A rise in the general level of prices in an economy which, if it continues, must bring about an increase in the money supply. Economists have offered a number of different explanations for inflation, and though it is generally accepted that excess aggregate demand is typically responsible (‘too much money chasing too few goods’), there is no accepted version of how this situation is created in the first place. A major axis of debate is about whether inflation is demand-led or induced by rising costs. Among the factors said to contribute to the latter are excess money-wage increases, administered price increases, import cost rises, rigidity in the distribution of investment and resources between industrial sectors, and inflationary expectations. What does seem clear is that, although inflation does not affect the real value of average living standards, it tends to redistribute real living standards among groups in an arbitrary way according to their ability to adjust the money value of their incomes to the general rise in the price-level. This engenders social tensions and conflict and these consequences have also attracted the interest of sociologists.
Though early sociological studies of inflation claimed to be addressing unexamined residual categories in economic theory, most later accounts sought not to displace, but rather to supplement the work of economists. The inflation-causing factors emphasized as the basis of difference between inflation-prone and price-stable industrial cultures may be classed as normative and structural. The normative argument, clearly influenced by Emile Durkheim's concept of egoism, is that in a market society , inequalities in income are not governed by some moral standard of a fair day's work for a fair day's pay. They reflect, instead, arbitrary variations in the market power of both individuals and organized groups. The extent to which resentment is engendered will depend on the degree to which there is a general acceptance of individualism and competitiveness as values in themselves. Resentment, in turn, sets off leap-frogging attempts by groups to advance their relative standing.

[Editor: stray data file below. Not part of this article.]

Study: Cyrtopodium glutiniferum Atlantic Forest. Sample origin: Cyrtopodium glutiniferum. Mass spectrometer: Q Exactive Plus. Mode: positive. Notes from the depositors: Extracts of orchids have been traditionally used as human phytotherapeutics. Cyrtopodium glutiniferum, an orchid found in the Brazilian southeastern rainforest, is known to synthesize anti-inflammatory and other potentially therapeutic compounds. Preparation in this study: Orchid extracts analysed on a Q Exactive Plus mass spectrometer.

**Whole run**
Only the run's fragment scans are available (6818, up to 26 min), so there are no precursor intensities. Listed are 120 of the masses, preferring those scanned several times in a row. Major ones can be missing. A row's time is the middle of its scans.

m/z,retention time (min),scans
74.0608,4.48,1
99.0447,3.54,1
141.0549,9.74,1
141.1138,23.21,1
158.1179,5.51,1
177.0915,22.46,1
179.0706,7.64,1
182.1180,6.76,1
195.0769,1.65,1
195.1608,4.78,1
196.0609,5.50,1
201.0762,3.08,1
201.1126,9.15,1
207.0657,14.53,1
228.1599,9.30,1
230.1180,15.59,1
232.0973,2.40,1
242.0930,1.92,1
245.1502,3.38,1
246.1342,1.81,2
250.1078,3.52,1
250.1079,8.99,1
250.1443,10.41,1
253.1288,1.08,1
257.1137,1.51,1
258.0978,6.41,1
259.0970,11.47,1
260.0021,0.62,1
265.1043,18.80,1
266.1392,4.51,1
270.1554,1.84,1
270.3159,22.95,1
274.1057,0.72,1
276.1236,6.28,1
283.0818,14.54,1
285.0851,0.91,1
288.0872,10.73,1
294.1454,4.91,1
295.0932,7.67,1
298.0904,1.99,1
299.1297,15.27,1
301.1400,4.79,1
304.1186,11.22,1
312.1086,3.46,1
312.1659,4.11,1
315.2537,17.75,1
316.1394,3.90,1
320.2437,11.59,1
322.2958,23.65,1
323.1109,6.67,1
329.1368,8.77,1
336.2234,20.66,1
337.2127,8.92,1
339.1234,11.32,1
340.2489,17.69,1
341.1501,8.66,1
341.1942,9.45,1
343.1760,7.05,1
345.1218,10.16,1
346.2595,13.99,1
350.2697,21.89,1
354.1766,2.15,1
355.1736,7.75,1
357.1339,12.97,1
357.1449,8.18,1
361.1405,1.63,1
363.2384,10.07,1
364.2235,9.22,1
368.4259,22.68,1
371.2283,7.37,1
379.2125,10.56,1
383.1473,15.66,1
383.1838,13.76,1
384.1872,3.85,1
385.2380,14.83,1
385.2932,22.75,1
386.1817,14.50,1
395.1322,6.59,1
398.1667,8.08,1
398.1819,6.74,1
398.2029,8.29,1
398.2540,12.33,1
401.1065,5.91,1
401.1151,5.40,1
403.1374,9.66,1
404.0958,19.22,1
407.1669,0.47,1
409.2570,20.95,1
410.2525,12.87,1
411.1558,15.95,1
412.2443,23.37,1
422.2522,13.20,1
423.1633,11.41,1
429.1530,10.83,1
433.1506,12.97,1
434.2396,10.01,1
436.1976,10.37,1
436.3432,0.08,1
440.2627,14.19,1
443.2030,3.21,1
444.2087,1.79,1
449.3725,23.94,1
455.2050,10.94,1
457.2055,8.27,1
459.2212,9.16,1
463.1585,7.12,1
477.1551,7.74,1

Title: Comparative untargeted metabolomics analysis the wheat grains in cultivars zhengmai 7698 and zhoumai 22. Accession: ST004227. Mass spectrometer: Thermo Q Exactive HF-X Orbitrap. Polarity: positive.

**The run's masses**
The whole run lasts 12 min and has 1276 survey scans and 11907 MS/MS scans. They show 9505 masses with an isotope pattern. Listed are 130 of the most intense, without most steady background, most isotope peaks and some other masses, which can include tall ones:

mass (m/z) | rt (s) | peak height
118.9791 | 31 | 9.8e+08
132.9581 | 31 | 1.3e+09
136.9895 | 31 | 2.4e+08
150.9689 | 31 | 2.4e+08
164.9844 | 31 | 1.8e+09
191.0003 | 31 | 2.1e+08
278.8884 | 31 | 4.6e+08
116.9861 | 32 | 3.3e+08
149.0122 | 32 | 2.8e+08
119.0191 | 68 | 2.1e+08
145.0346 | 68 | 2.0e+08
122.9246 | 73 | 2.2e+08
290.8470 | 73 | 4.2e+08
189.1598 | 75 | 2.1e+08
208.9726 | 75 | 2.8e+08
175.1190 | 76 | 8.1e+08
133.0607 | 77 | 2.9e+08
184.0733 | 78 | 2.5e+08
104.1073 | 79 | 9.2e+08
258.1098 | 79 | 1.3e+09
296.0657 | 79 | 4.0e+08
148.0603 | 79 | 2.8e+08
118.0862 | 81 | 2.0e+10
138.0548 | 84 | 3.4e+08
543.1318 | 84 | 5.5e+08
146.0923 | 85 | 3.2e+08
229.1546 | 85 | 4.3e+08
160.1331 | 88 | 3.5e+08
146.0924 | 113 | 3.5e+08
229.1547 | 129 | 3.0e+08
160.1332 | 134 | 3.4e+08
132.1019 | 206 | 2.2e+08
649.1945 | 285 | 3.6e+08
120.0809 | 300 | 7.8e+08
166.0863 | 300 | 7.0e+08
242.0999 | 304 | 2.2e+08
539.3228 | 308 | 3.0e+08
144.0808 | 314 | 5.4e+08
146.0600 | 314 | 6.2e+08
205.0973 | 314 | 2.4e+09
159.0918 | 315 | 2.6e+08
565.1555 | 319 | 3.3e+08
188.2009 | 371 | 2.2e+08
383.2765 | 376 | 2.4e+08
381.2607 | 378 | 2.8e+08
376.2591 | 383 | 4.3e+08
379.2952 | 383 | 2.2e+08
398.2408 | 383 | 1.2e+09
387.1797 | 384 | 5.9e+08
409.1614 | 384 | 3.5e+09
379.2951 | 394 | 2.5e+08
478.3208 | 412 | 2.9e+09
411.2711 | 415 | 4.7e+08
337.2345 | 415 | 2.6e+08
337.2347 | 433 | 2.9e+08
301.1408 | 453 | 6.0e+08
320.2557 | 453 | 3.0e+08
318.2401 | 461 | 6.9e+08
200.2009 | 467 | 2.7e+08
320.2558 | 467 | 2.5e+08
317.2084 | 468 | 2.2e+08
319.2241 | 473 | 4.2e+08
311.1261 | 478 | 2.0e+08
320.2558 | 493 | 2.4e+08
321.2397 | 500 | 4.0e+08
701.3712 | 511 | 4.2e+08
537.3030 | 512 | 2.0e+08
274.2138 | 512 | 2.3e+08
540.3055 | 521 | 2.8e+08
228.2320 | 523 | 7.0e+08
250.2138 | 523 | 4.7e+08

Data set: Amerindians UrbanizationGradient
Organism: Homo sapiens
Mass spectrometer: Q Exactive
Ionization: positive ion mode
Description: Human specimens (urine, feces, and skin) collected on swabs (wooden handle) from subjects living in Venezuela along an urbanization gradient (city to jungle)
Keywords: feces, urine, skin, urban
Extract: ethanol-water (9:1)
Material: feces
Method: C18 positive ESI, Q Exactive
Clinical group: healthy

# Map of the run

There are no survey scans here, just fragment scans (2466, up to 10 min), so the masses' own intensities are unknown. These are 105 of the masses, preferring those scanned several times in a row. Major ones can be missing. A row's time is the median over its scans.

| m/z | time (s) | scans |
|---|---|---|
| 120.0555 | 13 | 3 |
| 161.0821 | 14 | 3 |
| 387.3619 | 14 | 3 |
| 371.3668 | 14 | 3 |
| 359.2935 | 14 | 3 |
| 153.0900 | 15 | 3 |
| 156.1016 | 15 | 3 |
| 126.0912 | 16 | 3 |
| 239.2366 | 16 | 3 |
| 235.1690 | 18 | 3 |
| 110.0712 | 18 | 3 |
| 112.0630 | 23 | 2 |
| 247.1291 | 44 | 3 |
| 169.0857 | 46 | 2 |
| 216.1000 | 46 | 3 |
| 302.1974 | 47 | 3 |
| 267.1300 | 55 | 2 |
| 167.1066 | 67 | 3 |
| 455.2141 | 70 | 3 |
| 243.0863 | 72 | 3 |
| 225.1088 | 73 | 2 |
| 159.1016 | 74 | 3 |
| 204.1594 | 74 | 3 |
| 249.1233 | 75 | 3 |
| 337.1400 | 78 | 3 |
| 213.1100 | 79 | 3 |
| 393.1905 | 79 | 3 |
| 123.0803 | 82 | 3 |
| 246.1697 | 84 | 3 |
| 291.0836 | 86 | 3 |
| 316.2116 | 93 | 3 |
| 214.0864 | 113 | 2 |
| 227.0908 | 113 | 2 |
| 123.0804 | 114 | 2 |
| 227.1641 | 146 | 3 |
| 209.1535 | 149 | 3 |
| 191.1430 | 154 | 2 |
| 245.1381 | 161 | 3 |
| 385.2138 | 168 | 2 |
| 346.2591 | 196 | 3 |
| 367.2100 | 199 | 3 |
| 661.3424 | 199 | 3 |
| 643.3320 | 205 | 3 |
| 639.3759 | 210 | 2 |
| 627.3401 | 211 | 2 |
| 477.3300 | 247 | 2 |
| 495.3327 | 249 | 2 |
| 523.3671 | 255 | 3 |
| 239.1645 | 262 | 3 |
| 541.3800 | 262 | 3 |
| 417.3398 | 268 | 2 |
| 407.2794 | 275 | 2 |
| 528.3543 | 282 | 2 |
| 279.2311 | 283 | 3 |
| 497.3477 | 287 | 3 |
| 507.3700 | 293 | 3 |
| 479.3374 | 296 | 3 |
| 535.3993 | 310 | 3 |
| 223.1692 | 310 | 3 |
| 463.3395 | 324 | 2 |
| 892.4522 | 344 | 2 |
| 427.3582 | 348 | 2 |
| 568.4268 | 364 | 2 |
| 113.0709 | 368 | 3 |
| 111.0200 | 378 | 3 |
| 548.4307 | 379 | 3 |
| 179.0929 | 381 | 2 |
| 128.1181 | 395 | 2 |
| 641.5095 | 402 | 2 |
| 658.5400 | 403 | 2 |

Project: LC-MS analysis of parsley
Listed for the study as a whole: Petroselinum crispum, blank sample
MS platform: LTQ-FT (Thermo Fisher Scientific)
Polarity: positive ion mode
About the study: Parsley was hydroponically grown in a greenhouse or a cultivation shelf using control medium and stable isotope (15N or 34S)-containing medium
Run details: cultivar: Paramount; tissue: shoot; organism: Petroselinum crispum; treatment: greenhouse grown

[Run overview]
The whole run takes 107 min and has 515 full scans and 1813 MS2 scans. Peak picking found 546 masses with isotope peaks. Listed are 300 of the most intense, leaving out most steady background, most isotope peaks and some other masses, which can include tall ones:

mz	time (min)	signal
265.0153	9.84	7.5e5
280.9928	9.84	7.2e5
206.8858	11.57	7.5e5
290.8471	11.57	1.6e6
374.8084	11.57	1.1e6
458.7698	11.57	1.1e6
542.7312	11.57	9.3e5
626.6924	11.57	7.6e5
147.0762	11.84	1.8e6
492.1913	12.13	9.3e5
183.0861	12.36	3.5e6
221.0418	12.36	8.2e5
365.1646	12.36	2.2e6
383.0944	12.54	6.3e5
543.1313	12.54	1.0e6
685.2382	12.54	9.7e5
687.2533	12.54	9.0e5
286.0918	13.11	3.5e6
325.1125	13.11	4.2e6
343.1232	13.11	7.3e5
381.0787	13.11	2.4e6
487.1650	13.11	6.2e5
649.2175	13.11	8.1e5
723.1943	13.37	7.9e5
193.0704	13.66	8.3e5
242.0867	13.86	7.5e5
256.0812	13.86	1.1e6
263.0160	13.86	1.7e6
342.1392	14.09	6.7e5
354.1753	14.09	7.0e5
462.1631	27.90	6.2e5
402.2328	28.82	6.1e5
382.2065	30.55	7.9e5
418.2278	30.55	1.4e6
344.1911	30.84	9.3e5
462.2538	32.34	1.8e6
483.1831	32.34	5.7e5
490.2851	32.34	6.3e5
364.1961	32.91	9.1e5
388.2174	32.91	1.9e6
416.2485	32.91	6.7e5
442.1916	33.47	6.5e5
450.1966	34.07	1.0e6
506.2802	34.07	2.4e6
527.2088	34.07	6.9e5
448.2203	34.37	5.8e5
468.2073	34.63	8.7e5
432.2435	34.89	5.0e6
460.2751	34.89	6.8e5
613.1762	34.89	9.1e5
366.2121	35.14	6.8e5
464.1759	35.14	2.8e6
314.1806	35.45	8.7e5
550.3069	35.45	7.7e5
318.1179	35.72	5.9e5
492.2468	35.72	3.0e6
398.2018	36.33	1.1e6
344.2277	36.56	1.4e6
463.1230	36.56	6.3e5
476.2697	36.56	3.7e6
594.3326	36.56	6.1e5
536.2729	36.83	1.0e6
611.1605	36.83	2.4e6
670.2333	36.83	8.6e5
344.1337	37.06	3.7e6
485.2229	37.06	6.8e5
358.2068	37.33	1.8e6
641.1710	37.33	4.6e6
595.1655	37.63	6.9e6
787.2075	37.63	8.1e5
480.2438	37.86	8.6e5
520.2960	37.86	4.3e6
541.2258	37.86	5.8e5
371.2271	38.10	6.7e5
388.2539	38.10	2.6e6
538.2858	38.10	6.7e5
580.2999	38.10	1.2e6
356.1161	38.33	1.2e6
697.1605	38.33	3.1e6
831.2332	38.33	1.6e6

However, the effect of normative causes will be mediated by various structural factors, notably the extent to which the differential ability of groups to enhance their incomes is stabilized or regulated by law and institutional controls that promote trust between groups; the productive capacity of the economy, especially the degree to which claims are pursued against a surplus that is growing rapidly, or is fixed or increasing only slowly; and whether gains in profitability are reinvested in income-earning industrial capacity or siphoned off into financial speculation whose returns are not enjoyed by the workforce at large.
The best summary of the sociological literature on inflation is’s Inflation and Social Conflict (1986).

Dictionary of sociology. 2013.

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